Connect with us


Dear Asians: We Need To Address the Anti-Blackness in Our Community

Image: Jama Abdirahman, The Seattle Globalist

Content warning: Anti-black slurs

The first time I began to realize that there was anti-blackness in our community was a few months ago when one of my Chinese family members told me to beware of black men on the street. I was warned to walk on the other side of the road if there was a “gang” of them, as she said there was a high chance they would steal my phone and anything else on my person. I tried pointing out how problematic that was, but I was cut off because she “wasn’t being racist, she just cared for my safety”.

A couple weeks ago, I was talking with a Filipino friend of mine when he called me his “n***a”. I didn’t say anything at the time (which I regret), but I left realizing how many of my Asian friends use the word as a part of their day to day vocabulary. I suddenly became aware how normalized it was for Asian people to use that slur.

I will be the first to admit that when I realized there is much anti-blackness in the Asian community, I was quite offended. I defended my family as being hard-working, overcoming all these obstacles and oppression and how they can’t be racist to black people because they themselves are people of color too.

As time passed, I began to realize the flaws in my thinking. While Asian people certainly are people of color and cannot be racist to black people because racism is systemic, we can absolutely be anti-black, and we are, but we don’t recognize it as anti-blackness. When my family member warned me about those “black thugs”, she was unconscious of the anti-blackness she had been fed by white supremacy and was perpetuating. She just didn’t see it as being problematic.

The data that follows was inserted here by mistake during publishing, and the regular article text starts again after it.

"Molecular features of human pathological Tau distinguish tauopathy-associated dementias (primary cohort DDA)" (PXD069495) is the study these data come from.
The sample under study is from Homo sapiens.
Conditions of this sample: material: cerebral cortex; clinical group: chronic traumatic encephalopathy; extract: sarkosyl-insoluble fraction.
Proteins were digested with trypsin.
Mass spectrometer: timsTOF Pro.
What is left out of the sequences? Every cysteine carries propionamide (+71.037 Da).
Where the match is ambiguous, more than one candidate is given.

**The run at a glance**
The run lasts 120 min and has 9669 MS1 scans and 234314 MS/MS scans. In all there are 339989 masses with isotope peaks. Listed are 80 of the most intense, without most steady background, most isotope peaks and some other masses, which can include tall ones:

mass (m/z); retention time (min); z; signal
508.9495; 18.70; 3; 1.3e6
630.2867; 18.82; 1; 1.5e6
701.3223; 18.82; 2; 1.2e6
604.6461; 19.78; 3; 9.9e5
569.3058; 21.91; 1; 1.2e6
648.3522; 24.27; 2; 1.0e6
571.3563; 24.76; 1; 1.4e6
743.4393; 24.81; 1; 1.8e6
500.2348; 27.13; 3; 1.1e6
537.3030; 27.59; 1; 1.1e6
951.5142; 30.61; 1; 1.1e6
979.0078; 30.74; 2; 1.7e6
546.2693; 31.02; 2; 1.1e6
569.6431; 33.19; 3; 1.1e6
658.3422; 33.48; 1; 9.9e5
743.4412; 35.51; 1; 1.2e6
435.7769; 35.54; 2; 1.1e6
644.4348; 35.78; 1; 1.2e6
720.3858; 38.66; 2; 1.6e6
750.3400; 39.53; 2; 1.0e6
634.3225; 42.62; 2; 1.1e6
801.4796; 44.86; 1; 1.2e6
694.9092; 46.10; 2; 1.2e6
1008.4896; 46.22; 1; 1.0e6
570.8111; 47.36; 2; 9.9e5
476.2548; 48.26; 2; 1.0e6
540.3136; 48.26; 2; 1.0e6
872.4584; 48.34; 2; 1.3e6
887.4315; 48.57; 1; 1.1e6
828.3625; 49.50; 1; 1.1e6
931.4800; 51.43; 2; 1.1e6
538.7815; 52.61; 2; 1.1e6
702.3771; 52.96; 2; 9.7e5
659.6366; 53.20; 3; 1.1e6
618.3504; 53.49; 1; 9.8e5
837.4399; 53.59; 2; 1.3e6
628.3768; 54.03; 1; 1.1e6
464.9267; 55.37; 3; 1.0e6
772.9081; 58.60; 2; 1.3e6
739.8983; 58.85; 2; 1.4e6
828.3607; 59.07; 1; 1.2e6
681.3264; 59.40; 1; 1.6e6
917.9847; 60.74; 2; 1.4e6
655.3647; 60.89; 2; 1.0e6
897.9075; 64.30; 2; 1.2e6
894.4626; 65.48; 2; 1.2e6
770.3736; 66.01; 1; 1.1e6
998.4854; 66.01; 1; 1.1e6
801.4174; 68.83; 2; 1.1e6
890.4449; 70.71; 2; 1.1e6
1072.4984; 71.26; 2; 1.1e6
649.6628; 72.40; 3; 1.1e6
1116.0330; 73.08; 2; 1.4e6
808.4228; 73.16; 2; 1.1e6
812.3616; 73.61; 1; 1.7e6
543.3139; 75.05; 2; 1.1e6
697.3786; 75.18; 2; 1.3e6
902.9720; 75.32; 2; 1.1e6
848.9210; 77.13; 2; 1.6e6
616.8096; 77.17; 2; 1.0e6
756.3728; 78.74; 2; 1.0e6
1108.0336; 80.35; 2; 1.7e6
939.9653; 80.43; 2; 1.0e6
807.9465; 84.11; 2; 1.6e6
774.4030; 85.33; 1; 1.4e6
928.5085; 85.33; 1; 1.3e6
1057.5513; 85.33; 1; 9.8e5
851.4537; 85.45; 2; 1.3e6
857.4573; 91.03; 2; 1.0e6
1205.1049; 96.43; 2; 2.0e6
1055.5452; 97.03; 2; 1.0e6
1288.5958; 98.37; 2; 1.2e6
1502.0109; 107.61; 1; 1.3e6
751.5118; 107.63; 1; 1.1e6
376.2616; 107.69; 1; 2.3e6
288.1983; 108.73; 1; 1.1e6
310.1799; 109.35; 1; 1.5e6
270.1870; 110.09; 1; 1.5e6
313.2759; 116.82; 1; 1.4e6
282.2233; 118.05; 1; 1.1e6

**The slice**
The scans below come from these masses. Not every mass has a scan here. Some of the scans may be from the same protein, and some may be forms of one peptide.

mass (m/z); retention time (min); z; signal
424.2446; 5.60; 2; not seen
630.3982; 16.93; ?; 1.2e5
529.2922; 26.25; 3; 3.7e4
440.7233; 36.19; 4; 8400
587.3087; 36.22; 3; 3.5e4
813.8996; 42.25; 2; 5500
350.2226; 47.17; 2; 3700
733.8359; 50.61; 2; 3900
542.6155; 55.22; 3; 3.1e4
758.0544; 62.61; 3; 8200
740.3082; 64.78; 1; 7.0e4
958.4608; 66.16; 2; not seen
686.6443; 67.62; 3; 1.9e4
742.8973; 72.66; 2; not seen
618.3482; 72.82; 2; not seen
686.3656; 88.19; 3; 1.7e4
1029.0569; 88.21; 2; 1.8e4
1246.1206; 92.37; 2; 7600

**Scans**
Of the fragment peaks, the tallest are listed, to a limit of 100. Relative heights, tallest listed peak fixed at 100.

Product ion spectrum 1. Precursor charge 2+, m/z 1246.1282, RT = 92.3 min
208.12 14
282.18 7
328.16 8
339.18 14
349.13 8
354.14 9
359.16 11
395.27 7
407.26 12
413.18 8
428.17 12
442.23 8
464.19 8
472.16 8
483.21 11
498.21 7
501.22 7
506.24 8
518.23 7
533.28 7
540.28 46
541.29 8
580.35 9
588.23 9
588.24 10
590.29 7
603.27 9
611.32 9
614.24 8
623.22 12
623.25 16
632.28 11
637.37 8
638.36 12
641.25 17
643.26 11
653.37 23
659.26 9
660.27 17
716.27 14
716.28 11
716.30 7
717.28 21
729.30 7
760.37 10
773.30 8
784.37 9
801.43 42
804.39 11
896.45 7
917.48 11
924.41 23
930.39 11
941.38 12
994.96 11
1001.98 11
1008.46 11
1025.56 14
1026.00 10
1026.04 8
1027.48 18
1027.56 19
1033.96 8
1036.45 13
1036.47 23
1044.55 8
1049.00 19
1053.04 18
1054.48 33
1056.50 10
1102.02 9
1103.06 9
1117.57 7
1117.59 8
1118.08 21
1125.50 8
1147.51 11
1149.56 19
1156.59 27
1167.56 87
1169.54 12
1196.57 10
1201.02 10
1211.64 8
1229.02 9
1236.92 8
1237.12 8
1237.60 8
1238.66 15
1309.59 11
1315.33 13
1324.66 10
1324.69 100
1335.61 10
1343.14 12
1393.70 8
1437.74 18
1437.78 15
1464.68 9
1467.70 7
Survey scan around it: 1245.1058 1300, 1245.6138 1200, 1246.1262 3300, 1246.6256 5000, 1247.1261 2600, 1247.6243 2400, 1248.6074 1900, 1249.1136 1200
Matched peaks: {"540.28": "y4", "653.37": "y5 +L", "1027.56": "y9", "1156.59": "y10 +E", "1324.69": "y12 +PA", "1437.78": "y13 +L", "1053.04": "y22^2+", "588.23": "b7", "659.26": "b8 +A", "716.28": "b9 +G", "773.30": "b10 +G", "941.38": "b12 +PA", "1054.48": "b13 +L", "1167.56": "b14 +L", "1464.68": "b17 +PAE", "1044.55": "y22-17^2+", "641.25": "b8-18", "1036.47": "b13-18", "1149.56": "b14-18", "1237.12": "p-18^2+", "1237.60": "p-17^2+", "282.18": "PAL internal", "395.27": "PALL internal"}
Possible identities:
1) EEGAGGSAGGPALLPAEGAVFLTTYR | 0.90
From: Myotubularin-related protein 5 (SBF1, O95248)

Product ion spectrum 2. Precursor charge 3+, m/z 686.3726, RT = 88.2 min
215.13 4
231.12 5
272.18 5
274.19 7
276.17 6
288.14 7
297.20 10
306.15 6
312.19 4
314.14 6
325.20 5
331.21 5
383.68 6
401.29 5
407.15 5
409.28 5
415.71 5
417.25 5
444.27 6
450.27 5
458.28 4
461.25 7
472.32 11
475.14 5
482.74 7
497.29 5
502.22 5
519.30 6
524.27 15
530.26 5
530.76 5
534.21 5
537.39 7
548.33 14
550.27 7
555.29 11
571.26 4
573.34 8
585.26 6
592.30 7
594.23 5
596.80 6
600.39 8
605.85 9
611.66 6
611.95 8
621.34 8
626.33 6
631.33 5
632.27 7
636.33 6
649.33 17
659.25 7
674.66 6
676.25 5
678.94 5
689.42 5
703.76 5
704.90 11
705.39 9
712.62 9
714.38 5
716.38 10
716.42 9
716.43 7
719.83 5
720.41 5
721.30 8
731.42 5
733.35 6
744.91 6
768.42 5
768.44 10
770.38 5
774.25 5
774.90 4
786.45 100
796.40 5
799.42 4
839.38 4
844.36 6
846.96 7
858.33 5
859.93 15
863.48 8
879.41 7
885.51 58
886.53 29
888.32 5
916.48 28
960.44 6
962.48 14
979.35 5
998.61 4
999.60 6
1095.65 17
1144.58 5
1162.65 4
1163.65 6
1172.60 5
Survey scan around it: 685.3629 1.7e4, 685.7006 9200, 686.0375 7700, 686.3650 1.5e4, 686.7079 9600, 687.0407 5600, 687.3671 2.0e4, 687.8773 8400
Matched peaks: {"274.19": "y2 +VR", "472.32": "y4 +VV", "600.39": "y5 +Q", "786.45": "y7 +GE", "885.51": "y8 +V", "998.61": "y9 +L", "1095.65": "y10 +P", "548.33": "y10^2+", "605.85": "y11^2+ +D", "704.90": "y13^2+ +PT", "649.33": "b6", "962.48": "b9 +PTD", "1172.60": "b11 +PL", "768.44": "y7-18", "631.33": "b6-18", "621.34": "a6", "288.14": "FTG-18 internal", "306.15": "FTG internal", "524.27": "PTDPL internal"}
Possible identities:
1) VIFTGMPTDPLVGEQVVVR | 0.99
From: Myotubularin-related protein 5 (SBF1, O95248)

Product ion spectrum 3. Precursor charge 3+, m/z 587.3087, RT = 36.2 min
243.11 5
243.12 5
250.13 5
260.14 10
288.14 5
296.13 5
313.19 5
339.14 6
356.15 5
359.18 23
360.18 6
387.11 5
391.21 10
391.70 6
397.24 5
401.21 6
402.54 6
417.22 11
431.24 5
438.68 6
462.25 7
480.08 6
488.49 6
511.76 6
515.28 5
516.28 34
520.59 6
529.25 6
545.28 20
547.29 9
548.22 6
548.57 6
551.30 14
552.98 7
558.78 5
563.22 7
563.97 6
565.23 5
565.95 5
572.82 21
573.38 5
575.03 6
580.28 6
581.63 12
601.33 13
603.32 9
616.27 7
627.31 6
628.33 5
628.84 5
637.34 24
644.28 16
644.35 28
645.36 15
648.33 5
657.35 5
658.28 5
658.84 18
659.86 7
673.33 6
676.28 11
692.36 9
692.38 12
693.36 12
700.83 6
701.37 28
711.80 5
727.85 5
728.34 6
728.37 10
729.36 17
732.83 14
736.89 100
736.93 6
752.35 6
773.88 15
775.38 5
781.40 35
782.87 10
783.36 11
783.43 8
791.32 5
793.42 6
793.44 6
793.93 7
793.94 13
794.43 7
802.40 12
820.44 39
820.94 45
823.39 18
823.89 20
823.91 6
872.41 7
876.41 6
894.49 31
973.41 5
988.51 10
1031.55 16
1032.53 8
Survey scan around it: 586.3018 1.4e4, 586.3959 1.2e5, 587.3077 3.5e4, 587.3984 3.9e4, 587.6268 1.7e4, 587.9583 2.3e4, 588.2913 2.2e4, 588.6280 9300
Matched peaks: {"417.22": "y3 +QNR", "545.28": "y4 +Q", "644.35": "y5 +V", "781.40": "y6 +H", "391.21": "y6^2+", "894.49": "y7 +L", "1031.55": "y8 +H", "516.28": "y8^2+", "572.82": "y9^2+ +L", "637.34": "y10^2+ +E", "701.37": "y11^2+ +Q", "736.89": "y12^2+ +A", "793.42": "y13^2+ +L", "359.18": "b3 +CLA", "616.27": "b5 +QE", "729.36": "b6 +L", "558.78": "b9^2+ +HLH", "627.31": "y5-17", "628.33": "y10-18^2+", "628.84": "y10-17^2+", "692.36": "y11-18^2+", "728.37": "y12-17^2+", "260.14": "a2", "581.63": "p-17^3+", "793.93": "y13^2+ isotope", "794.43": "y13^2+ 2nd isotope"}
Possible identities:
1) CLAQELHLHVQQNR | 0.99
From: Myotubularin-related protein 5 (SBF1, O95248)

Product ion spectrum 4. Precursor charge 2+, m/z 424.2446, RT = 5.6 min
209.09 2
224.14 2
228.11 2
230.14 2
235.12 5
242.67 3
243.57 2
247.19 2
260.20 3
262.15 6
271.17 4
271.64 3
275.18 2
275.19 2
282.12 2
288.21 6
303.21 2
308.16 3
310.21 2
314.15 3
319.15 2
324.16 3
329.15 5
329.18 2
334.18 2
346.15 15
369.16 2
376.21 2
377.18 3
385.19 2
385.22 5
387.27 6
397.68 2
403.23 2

But just because we are unconsciously anti-black doesn’t make it any better. We need to try much harder to acknowledge and deprogram what we’ve been socialized to believe and own up to our actions.

The idea that just because we are Asian and have our own history of oppression does not justify our anti-blackness. We are still partaking in and perpetuating harmful ideas which still oppress black people today. Depicting black people as “thugs” and “gangsters” is a tired trope which has led to many negative outcomes such as the hyper-incarceration of black men, as they are viewed as inherently being angry and guilty of crimes.

We also need to deprogram this mentality that “we’re not like them”. This model minority myth in which we’re “hard-working” and “successful” as Asian people is harmful in itself, but also should never be used as an attempt to dehumanize black people in order to please white supremacy. “We’re not like them” is saying we’re better than them, and stereotypes black people as being poor criminals while we’re the hard-working and successful Asians who overcame our oppression and essentially assimilated into whiteness. In reality, while we obviously have our differences, we’re not better or worse than each other, just different. We shouldn’t have to bring down black people in order to raise us up, especially to adhere to white supremacy.

As a community, we need to do better. For too long now, we’ve allowed our anti-blackness to run rampant under the guise of it being fine because we are Asian. But it’s not fine. I certainly still have much anti-blackness to deprogram, but the first step to solving this issue is acknowledging that it exists. From there, we need to actively work to rid ourselves of these prejudices, support black people and not be afraid of owning up to our actions.

Voted Thanks!
Written By

Seb is 18 years old and very much embodies the Trisha Paytas quote: "im a chicken nugget".

Click to comment

Leave a Reply

Your email address will not be published. Required fields are marked *

Most Popular

Predictive Policing Threatens Civil Liberties


The Psychology Behind Prejudice and Stereotyping

Real Life

Here’s What Chinese American Teens Have to Say About Trump Calling Coronavirus “The Chinese Virus”


Virtual rebirth: White Supremacy in the Age of the Internet



Copyright © 2020 Affinity Media. Affinity Magazine name & logo and Affinity Media name & logo are trademarks of Affinity Media LLC.